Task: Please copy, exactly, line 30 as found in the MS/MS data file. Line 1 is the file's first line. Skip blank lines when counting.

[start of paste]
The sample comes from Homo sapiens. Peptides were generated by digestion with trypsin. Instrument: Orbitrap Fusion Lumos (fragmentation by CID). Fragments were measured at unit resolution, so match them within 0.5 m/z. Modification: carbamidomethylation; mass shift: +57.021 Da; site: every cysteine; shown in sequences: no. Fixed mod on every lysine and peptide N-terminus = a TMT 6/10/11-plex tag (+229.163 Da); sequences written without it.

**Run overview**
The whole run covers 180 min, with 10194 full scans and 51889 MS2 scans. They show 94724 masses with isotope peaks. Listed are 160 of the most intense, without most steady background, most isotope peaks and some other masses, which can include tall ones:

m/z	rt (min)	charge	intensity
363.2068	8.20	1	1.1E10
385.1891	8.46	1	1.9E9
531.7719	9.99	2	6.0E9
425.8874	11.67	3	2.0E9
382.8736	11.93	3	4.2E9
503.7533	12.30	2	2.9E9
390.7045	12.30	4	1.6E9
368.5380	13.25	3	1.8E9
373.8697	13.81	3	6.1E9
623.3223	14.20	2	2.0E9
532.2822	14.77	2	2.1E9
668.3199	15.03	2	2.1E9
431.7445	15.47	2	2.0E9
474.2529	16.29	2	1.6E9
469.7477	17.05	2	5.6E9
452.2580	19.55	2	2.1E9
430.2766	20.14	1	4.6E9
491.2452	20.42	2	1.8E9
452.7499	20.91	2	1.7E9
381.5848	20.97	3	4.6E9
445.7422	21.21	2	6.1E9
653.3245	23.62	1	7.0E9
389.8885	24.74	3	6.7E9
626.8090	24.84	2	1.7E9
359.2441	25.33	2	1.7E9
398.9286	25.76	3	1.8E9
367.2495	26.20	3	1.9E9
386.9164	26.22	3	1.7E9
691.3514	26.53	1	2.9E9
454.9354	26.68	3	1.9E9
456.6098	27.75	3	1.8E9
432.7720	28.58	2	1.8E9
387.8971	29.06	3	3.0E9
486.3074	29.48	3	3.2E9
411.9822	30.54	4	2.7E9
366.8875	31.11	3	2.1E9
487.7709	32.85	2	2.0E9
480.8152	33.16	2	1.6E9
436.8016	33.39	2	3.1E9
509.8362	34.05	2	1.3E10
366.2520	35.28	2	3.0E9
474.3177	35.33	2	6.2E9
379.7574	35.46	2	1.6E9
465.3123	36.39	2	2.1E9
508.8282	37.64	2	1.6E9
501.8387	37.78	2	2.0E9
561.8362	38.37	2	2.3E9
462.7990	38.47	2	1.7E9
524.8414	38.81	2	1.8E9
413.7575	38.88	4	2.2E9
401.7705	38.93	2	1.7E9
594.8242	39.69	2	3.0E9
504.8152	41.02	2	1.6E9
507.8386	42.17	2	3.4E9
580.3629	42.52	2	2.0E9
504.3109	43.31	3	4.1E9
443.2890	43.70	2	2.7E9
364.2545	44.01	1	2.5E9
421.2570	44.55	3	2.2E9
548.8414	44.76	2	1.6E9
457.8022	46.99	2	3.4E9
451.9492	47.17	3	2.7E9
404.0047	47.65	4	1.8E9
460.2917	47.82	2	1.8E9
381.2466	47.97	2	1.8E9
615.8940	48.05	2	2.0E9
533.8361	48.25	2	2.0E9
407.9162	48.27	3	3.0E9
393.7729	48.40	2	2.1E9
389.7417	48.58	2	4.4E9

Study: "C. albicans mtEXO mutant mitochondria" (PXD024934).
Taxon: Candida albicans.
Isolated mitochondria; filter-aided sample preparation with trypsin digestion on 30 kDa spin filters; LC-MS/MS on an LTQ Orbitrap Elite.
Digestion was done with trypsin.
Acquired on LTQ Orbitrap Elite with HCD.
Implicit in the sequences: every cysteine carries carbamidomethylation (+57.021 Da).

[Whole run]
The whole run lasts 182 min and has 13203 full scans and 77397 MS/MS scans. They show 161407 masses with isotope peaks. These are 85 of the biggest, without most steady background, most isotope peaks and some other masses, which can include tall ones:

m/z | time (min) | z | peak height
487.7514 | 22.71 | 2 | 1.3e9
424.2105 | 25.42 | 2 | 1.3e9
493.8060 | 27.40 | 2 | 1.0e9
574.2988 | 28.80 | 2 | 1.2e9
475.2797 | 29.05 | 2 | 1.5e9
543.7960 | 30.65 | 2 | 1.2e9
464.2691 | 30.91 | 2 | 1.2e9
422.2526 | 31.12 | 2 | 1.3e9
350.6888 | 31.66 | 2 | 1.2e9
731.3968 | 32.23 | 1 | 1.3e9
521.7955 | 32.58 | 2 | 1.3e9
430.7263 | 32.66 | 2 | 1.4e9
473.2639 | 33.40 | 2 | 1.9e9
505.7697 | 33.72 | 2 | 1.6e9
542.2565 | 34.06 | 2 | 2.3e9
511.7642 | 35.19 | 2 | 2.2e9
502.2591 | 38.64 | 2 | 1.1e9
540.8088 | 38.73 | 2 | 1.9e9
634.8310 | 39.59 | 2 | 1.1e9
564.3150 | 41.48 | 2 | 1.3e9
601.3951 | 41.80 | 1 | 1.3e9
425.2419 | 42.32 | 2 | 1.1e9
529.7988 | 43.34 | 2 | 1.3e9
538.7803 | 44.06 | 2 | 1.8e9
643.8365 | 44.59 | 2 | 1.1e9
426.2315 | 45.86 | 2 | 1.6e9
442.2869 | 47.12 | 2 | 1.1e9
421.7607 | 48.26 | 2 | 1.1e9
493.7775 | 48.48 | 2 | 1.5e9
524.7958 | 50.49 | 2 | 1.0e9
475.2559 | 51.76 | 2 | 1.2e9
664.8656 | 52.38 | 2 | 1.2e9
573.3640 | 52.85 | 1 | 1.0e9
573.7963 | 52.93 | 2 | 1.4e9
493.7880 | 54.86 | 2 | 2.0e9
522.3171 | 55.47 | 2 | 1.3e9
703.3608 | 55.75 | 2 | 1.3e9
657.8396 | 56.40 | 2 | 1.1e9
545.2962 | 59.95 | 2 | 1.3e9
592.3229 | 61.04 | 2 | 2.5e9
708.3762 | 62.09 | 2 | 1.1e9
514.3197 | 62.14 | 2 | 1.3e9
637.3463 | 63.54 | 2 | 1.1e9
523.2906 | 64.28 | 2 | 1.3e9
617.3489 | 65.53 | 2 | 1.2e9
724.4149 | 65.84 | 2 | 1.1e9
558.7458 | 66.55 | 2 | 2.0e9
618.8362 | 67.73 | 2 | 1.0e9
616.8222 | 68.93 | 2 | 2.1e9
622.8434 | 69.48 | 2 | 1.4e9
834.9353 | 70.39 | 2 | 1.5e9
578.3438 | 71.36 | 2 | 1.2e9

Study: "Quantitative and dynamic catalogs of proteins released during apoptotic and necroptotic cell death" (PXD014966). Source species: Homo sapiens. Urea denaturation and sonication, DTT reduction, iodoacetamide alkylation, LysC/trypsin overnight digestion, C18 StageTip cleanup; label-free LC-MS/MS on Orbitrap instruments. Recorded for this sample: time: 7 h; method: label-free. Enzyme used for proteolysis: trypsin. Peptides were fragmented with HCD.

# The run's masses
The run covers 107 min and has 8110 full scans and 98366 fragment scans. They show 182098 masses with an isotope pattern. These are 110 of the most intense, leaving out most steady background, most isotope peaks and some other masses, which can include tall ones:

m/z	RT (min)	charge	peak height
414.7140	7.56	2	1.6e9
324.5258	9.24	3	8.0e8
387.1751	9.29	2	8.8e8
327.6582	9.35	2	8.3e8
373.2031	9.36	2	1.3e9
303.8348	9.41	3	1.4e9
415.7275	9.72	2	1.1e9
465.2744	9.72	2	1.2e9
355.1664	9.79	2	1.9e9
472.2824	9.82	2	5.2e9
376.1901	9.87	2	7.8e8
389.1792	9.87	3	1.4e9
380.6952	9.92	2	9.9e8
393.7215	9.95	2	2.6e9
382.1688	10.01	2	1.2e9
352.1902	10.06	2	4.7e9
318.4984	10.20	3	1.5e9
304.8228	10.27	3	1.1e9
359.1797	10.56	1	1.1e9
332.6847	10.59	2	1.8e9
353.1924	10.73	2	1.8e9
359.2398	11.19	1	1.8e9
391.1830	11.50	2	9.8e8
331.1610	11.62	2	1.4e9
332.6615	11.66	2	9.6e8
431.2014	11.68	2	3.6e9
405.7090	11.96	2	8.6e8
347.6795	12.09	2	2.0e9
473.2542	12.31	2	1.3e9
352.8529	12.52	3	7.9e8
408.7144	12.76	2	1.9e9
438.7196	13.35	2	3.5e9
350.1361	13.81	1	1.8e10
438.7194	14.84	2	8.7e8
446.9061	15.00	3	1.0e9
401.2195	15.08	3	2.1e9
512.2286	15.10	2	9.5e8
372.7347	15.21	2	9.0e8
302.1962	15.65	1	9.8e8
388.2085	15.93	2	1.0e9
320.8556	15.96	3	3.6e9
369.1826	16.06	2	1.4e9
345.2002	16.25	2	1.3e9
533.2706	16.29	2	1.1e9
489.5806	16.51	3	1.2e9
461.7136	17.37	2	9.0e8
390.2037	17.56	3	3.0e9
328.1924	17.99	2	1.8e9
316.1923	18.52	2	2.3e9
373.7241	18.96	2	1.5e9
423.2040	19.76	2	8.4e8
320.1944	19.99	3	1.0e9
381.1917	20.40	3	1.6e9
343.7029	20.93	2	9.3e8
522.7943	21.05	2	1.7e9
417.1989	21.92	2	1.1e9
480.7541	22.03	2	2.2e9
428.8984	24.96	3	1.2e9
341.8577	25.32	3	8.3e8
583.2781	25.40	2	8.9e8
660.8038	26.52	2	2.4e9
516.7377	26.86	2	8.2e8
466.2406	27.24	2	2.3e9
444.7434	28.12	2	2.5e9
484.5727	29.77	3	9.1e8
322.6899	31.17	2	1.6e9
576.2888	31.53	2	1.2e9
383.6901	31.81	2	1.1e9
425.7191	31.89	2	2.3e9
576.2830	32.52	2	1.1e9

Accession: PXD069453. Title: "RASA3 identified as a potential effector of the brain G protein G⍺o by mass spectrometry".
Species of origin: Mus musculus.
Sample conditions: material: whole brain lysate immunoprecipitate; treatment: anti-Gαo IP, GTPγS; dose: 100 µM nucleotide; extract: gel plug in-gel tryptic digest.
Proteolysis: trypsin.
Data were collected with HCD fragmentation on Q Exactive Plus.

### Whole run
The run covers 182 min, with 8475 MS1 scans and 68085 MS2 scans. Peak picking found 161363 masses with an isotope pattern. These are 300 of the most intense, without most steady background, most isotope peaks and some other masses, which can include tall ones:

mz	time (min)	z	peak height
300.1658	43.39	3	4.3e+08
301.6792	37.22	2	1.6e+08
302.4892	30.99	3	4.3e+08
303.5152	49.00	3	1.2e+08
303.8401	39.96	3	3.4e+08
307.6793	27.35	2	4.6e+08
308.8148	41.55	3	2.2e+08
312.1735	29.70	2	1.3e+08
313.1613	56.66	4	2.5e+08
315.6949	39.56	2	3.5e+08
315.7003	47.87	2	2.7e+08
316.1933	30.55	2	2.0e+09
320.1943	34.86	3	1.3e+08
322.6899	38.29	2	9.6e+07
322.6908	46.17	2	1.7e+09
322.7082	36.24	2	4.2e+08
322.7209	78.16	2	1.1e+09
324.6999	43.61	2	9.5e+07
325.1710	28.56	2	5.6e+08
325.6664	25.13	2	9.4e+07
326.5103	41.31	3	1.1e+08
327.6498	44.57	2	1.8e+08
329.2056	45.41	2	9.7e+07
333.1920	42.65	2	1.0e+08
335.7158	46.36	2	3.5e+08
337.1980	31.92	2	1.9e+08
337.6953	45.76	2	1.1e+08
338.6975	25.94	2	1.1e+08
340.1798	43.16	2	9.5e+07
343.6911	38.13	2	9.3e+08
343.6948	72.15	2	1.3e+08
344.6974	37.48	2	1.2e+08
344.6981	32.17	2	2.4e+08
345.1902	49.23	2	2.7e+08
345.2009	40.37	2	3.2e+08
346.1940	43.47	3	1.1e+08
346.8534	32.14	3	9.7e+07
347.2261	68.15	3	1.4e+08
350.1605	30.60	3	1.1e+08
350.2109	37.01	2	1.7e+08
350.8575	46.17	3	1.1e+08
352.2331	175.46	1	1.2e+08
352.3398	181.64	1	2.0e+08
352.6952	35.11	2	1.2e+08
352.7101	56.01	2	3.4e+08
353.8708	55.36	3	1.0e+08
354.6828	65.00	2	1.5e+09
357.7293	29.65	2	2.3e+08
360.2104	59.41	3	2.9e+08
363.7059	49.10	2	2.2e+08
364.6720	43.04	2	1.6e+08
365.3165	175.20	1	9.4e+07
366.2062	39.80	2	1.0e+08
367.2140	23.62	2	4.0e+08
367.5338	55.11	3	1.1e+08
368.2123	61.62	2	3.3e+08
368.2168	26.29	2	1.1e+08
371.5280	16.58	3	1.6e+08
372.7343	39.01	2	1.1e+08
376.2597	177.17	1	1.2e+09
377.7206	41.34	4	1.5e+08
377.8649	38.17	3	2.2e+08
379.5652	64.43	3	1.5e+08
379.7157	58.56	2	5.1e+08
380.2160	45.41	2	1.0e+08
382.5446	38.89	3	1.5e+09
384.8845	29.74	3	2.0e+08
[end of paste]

398.9286	25.76	3	1.8E9